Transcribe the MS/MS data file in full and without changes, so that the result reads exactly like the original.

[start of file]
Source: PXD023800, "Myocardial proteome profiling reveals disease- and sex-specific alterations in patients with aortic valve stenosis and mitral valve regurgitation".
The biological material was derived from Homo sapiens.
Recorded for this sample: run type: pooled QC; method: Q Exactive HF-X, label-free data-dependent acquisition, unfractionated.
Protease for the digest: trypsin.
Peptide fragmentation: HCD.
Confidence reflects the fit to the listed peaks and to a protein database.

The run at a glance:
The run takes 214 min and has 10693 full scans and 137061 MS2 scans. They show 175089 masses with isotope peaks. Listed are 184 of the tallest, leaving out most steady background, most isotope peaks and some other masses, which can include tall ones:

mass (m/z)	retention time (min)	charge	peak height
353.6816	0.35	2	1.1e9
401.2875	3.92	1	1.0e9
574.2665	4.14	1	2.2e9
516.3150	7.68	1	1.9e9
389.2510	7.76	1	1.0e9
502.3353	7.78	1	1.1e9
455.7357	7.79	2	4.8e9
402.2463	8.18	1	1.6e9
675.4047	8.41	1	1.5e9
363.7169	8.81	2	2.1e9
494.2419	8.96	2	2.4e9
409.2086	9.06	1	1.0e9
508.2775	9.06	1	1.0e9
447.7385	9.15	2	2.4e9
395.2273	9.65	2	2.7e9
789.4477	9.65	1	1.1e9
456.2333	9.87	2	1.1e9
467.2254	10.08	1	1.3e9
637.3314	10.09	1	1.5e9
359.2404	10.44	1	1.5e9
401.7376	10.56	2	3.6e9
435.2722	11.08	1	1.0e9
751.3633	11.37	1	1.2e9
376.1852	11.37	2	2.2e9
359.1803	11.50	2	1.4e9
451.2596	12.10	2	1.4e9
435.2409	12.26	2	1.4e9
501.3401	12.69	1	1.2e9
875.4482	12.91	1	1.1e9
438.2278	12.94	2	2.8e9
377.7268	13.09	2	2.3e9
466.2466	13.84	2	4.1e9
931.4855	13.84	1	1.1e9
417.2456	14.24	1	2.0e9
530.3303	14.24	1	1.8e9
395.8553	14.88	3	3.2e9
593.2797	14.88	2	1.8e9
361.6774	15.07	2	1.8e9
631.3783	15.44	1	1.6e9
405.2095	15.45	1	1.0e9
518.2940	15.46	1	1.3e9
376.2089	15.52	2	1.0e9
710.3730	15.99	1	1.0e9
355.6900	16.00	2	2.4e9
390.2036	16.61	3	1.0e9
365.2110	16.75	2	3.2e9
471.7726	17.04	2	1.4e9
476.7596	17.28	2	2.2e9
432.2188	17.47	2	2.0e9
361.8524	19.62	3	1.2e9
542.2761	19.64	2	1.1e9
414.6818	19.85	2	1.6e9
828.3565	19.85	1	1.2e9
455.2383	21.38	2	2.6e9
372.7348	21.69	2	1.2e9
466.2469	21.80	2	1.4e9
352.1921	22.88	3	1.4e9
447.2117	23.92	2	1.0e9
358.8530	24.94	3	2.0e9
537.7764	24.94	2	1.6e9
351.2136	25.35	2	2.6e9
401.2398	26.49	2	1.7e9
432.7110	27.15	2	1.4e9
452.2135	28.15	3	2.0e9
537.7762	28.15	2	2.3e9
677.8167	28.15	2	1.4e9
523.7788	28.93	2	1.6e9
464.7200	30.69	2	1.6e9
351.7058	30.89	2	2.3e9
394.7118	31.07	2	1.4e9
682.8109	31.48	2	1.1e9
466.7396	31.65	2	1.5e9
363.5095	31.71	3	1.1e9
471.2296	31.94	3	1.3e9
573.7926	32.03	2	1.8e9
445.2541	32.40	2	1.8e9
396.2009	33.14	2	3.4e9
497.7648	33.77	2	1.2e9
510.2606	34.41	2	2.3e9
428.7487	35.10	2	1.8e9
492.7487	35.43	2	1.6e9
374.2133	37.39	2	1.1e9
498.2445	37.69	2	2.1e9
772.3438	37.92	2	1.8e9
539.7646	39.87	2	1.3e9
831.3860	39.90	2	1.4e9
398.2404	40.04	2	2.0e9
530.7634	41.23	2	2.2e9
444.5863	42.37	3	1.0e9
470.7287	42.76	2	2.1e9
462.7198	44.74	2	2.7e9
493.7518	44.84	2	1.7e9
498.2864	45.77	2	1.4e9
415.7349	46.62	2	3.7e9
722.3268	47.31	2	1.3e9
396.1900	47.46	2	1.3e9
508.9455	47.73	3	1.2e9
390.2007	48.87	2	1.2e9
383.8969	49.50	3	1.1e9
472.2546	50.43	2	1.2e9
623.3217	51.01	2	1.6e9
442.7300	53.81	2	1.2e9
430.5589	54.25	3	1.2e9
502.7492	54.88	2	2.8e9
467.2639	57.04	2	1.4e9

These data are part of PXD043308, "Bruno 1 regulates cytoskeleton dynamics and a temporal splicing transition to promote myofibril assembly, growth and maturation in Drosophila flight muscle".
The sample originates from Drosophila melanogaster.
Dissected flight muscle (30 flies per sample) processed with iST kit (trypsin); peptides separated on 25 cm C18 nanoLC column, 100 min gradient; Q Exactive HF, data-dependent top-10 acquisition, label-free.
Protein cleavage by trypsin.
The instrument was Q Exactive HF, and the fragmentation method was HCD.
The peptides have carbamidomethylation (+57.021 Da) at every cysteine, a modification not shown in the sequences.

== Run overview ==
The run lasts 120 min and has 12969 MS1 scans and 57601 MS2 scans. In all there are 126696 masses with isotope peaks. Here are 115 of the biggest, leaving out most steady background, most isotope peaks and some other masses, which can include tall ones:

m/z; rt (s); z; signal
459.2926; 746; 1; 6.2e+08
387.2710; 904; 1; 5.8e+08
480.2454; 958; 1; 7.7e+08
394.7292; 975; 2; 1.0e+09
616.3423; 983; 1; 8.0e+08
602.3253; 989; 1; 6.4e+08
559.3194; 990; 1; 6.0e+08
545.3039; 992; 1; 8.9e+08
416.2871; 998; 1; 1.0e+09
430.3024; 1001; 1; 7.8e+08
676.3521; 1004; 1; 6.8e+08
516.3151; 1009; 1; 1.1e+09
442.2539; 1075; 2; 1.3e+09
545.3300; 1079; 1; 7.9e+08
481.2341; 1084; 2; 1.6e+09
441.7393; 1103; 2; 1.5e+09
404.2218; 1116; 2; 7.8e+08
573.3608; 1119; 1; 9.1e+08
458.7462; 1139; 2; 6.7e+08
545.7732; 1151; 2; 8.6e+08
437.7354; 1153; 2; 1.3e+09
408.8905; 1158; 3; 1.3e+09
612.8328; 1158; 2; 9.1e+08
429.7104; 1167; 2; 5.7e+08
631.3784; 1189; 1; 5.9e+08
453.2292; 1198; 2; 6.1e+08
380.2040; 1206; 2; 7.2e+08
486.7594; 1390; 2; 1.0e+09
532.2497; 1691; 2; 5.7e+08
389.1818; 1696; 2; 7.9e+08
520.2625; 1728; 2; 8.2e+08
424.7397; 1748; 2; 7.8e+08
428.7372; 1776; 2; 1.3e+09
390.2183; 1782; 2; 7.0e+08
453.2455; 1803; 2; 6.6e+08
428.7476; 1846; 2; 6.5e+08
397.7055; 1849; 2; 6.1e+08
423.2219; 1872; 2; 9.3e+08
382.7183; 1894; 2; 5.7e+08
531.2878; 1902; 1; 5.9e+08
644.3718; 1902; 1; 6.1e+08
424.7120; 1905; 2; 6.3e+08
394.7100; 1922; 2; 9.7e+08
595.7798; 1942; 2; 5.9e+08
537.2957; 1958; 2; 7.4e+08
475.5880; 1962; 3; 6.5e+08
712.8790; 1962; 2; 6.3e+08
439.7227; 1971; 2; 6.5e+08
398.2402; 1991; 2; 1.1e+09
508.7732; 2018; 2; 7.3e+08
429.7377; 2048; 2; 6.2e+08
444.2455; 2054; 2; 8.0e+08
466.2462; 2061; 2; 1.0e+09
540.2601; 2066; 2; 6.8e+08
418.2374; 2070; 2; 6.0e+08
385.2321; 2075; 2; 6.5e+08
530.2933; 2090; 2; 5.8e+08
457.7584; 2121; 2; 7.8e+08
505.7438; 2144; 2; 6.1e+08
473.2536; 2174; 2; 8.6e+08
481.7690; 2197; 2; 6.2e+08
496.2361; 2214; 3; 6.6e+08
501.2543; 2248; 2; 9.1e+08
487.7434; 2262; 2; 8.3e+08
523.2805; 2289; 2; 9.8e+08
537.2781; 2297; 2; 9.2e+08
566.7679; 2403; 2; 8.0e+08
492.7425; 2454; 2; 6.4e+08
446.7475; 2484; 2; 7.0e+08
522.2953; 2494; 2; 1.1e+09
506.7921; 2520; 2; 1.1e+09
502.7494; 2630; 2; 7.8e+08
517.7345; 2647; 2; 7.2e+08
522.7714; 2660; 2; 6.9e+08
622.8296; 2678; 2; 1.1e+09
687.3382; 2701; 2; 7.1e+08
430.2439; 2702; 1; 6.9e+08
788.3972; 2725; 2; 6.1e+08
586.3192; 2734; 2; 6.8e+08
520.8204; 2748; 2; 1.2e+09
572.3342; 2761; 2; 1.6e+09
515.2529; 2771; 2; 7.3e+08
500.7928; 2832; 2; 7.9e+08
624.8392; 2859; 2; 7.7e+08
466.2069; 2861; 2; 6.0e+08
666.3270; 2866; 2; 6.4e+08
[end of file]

Source: PXD023800, "Myocardial proteome profiling reveals disease- and sex-specific alterations in patients with aortic valve stenosis and mitral valve regurgitation".
The biological material was derived from Homo sapiens.
Recorded for this sample: run type: pooled QC; method: Q Exactive HF-X, label-free data-dependent acquisition, unfractionated.
Protease for the digest: trypsin.
Peptide fragmentation: HCD.
Confidence reflects the fit to the listed peaks and to a protein database.

The run at a glance:
The run takes 214 min and has 10693 full scans and 137061 MS2 scans. They show 175089 masses with isotope peaks. Listed are 184 of the tallest, leaving out most steady background, most isotope peaks and some other masses, which can include tall ones:

mass (m/z)	retention time (min)	charge	peak height
353.6816	0.35	2	1.1e9
401.2875	3.92	1	1.0e9
574.2665	4.14	1	2.2e9
516.3150	7.68	1	1.9e9
389.2510	7.76	1	1.0e9
502.3353	7.78	1	1.1e9
455.7357	7.79	2	4.8e9
402.2463	8.18	1	1.6e9
675.4047	8.41	1	1.5e9
363.7169	8.81	2	2.1e9
494.2419	8.96	2	2.4e9
409.2086	9.06	1	1.0e9
508.2775	9.06	1	1.0e9
447.7385	9.15	2	2.4e9
395.2273	9.65	2	2.7e9
789.4477	9.65	1	1.1e9
456.2333	9.87	2	1.1e9
467.2254	10.08	1	1.3e9
637.3314	10.09	1	1.5e9
359.2404	10.44	1	1.5e9
401.7376	10.56	2	3.6e9
435.2722	11.08	1	1.0e9
751.3633	11.37	1	1.2e9
376.1852	11.37	2	2.2e9
359.1803	11.50	2	1.4e9
451.2596	12.10	2	1.4e9
435.2409	12.26	2	1.4e9
501.3401	12.69	1	1.2e9
875.4482	12.91	1	1.1e9
438.2278	12.94	2	2.8e9
377.7268	13.09	2	2.3e9
466.2466	13.84	2	4.1e9
931.4855	13.84	1	1.1e9
417.2456	14.24	1	2.0e9
530.3303	14.24	1	1.8e9
395.8553	14.88	3	3.2e9
593.2797	14.88	2	1.8e9
361.6774	15.07	2	1.8e9
631.3783	15.44	1	1.6e9
405.2095	15.45	1	1.0e9
518.2940	15.46	1	1.3e9
376.2089	15.52	2	1.0e9
710.3730	15.99	1	1.0e9
355.6900	16.00	2	2.4e9
390.2036	16.61	3	1.0e9
365.2110	16.75	2	3.2e9
471.7726	17.04	2	1.4e9
476.7596	17.28	2	2.2e9
432.2188	17.47	2	2.0e9
361.8524	19.62	3	1.2e9
542.2761	19.64	2	1.1e9
414.6818	19.85	2	1.6e9
828.3565	19.85	1	1.2e9
455.2383	21.38	2	2.6e9
372.7348	21.69	2	1.2e9
466.2469	21.80	2	1.4e9
352.1921	22.88	3	1.4e9
447.2117	23.92	2	1.0e9
358.8530	24.94	3	2.0e9
537.7764	24.94	2	1.6e9
351.2136	25.35	2	2.6e9
401.2398	26.49	2	1.7e9
432.7110	27.15	2	1.4e9
452.2135	28.15	3	2.0e9
537.7762	28.15	2	2.3e9
677.8167	28.15	2	1.4e9
523.7788	28.93	2	1.6e9
464.7200	30.69	2	1.6e9
351.7058	30.89	2	2.3e9
394.7118	31.07	2	1.4e9
682.8109	31.48	2	1.1e9
466.7396	31.65	2	1.5e9
363.5095	31.71	3	1.1e9
471.2296	31.94	3	1.3e9
573.7926	32.03	2	1.8e9
445.2541	32.40	2	1.8e9
396.2009	33.14	2	3.4e9
497.7648	33.77	2	1.2e9
510.2606	34.41	2	2.3e9
428.7487	35.10	2	1.8e9
492.7487	35.43	2	1.6e9
374.2133	37.39	2	1.1e9
498.2445	37.69	2	2.1e9
772.3438	37.92	2	1.8e9
539.7646	39.87	2	1.3e9
831.3860	39.90	2	1.4e9
398.2404	40.04	2	2.0e9
530.7634	41.23	2	2.2e9
444.5863	42.37	3	1.0e9
470.7287	42.76	2	2.1e9
462.7198	44.74	2	2.7e9
493.7518	44.84	2	1.7e9
498.2864	45.77	2	1.4e9
415.7349	46.62	2	3.7e9
722.3268	47.31	2	1.3e9
396.1900	47.46	2	1.3e9
508.9455	47.73	3	1.2e9
390.2007	48.87	2	1.2e9
383.8969	49.50	3	1.1e9
472.2546	50.43	2	1.2e9
623.3217	51.01	2	1.6e9
442.7300	53.81	2	1.2e9
430.5589	54.25	3	1.2e9
502.7492	54.88	2	2.8e9
467.2639	57.04	2	1.4e9

These data are part of PXD043308, "Bruno 1 regulates cytoskeleton dynamics and a temporal splicing transition to promote myofibril assembly, growth and maturation in Drosophila flight muscle".
The sample originates from Drosophila melanogaster.
Dissected flight muscle (30 flies per sample) processed with iST kit (trypsin); peptides separated on 25 cm C18 nanoLC column, 100 min gradient; Q Exactive HF, data-dependent top-10 acquisition, label-free.
Protein cleavage by trypsin.
The instrument was Q Exactive HF, and the fragmentation method was HCD.
The peptides have carbamidomethylation (+57.021 Da) at every cysteine, a modification not shown in the sequences.

== Run overview ==
The run lasts 120 min and has 12969 MS1 scans and 57601 MS2 scans. In all there are 126696 masses with isotope peaks. Here are 115 of the biggest, leaving out most steady background, most isotope peaks and some other masses, which can include tall ones:

m/z; rt (s); z; signal
459.2926; 746; 1; 6.2e+08
387.2710; 904; 1; 5.8e+08
480.2454; 958; 1; 7.7e+08
394.7292; 975; 2; 1.0e+09
616.3423; 983; 1; 8.0e+08
602.3253; 989; 1; 6.4e+08
559.3194; 990; 1; 6.0e+08
545.3039; 992; 1; 8.9e+08
416.2871; 998; 1; 1.0e+09
430.3024; 1001; 1; 7.8e+08
676.3521; 1004; 1; 6.8e+08
516.3151; 1009; 1; 1.1e+09
442.2539; 1075; 2; 1.3e+09
545.3300; 1079; 1; 7.9e+08
481.2341; 1084; 2; 1.6e+09
441.7393; 1103; 2; 1.5e+09
404.2218; 1116; 2; 7.8e+08
573.3608; 1119; 1; 9.1e+08
458.7462; 1139; 2; 6.7e+08
545.7732; 1151; 2; 8.6e+08
437.7354; 1153; 2; 1.3e+09
408.8905; 1158; 3; 1.3e+09
612.8328; 1158; 2; 9.1e+08
429.7104; 1167; 2; 5.7e+08
631.3784; 1189; 1; 5.9e+08
453.2292; 1198; 2; 6.1e+08
380.2040; 1206; 2; 7.2e+08
486.7594; 1390; 2; 1.0e+09
532.2497; 1691; 2; 5.7e+08
389.1818; 1696; 2; 7.9e+08
520.2625; 1728; 2; 8.2e+08
424.7397; 1748; 2; 7.8e+08
428.7372; 1776; 2; 1.3e+09
390.2183; 1782; 2; 7.0e+08
453.2455; 1803; 2; 6.6e+08
428.7476; 1846; 2; 6.5e+08
397.7055; 1849; 2; 6.1e+08
423.2219; 1872; 2; 9.3e+08
382.7183; 1894; 2; 5.7e+08
531.2878; 1902; 1; 5.9e+08
644.3718; 1902; 1; 6.1e+08
424.7120; 1905; 2; 6.3e+08
394.7100; 1922; 2; 9.7e+08
595.7798; 1942; 2; 5.9e+08
537.2957; 1958; 2; 7.4e+08
475.5880; 1962; 3; 6.5e+08
712.8790; 1962; 2; 6.3e+08
439.7227; 1971; 2; 6.5e+08
398.2402; 1991; 2; 1.1e+09
508.7732; 2018; 2; 7.3e+08
429.7377; 2048; 2; 6.2e+08
444.2455; 2054; 2; 8.0e+08
466.2462; 2061; 2; 1.0e+09
540.2601; 2066; 2; 6.8e+08
418.2374; 2070; 2; 6.0e+08
385.2321; 2075; 2; 6.5e+08
530.2933; 2090; 2; 5.8e+08
457.7584; 2121; 2; 7.8e+08
505.7438; 2144; 2; 6.1e+08
473.2536; 2174; 2; 8.6e+08
481.7690; 2197; 2; 6.2e+08
496.2361; 2214; 3; 6.6e+08
501.2543; 2248; 2; 9.1e+08
487.7434; 2262; 2; 8.3e+08
523.2805; 2289; 2; 9.8e+08
537.2781; 2297; 2; 9.2e+08
566.7679; 2403; 2; 8.0e+08
492.7425; 2454; 2; 6.4e+08
446.7475; 2484; 2; 7.0e+08
522.2953; 2494; 2; 1.1e+09
506.7921; 2520; 2; 1.1e+09
502.7494; 2630; 2; 7.8e+08
517.7345; 2647; 2; 7.2e+08
522.7714; 2660; 2; 6.9e+08
622.8296; 2678; 2; 1.1e+09
687.3382; 2701; 2; 7.1e+08
430.2439; 2702; 1; 6.9e+08
788.3972; 2725; 2; 6.1e+08
586.3192; 2734; 2; 6.8e+08
520.8204; 2748; 2; 1.2e+09
572.3342; 2761; 2; 1.6e+09
515.2529; 2771; 2; 7.3e+08
500.7928; 2832; 2; 7.9e+08
624.8392; 2859; 2; 7.7e+08
466.2069; 2861; 2; 6.0e+08
666.3270; 2866; 2; 6.4e+08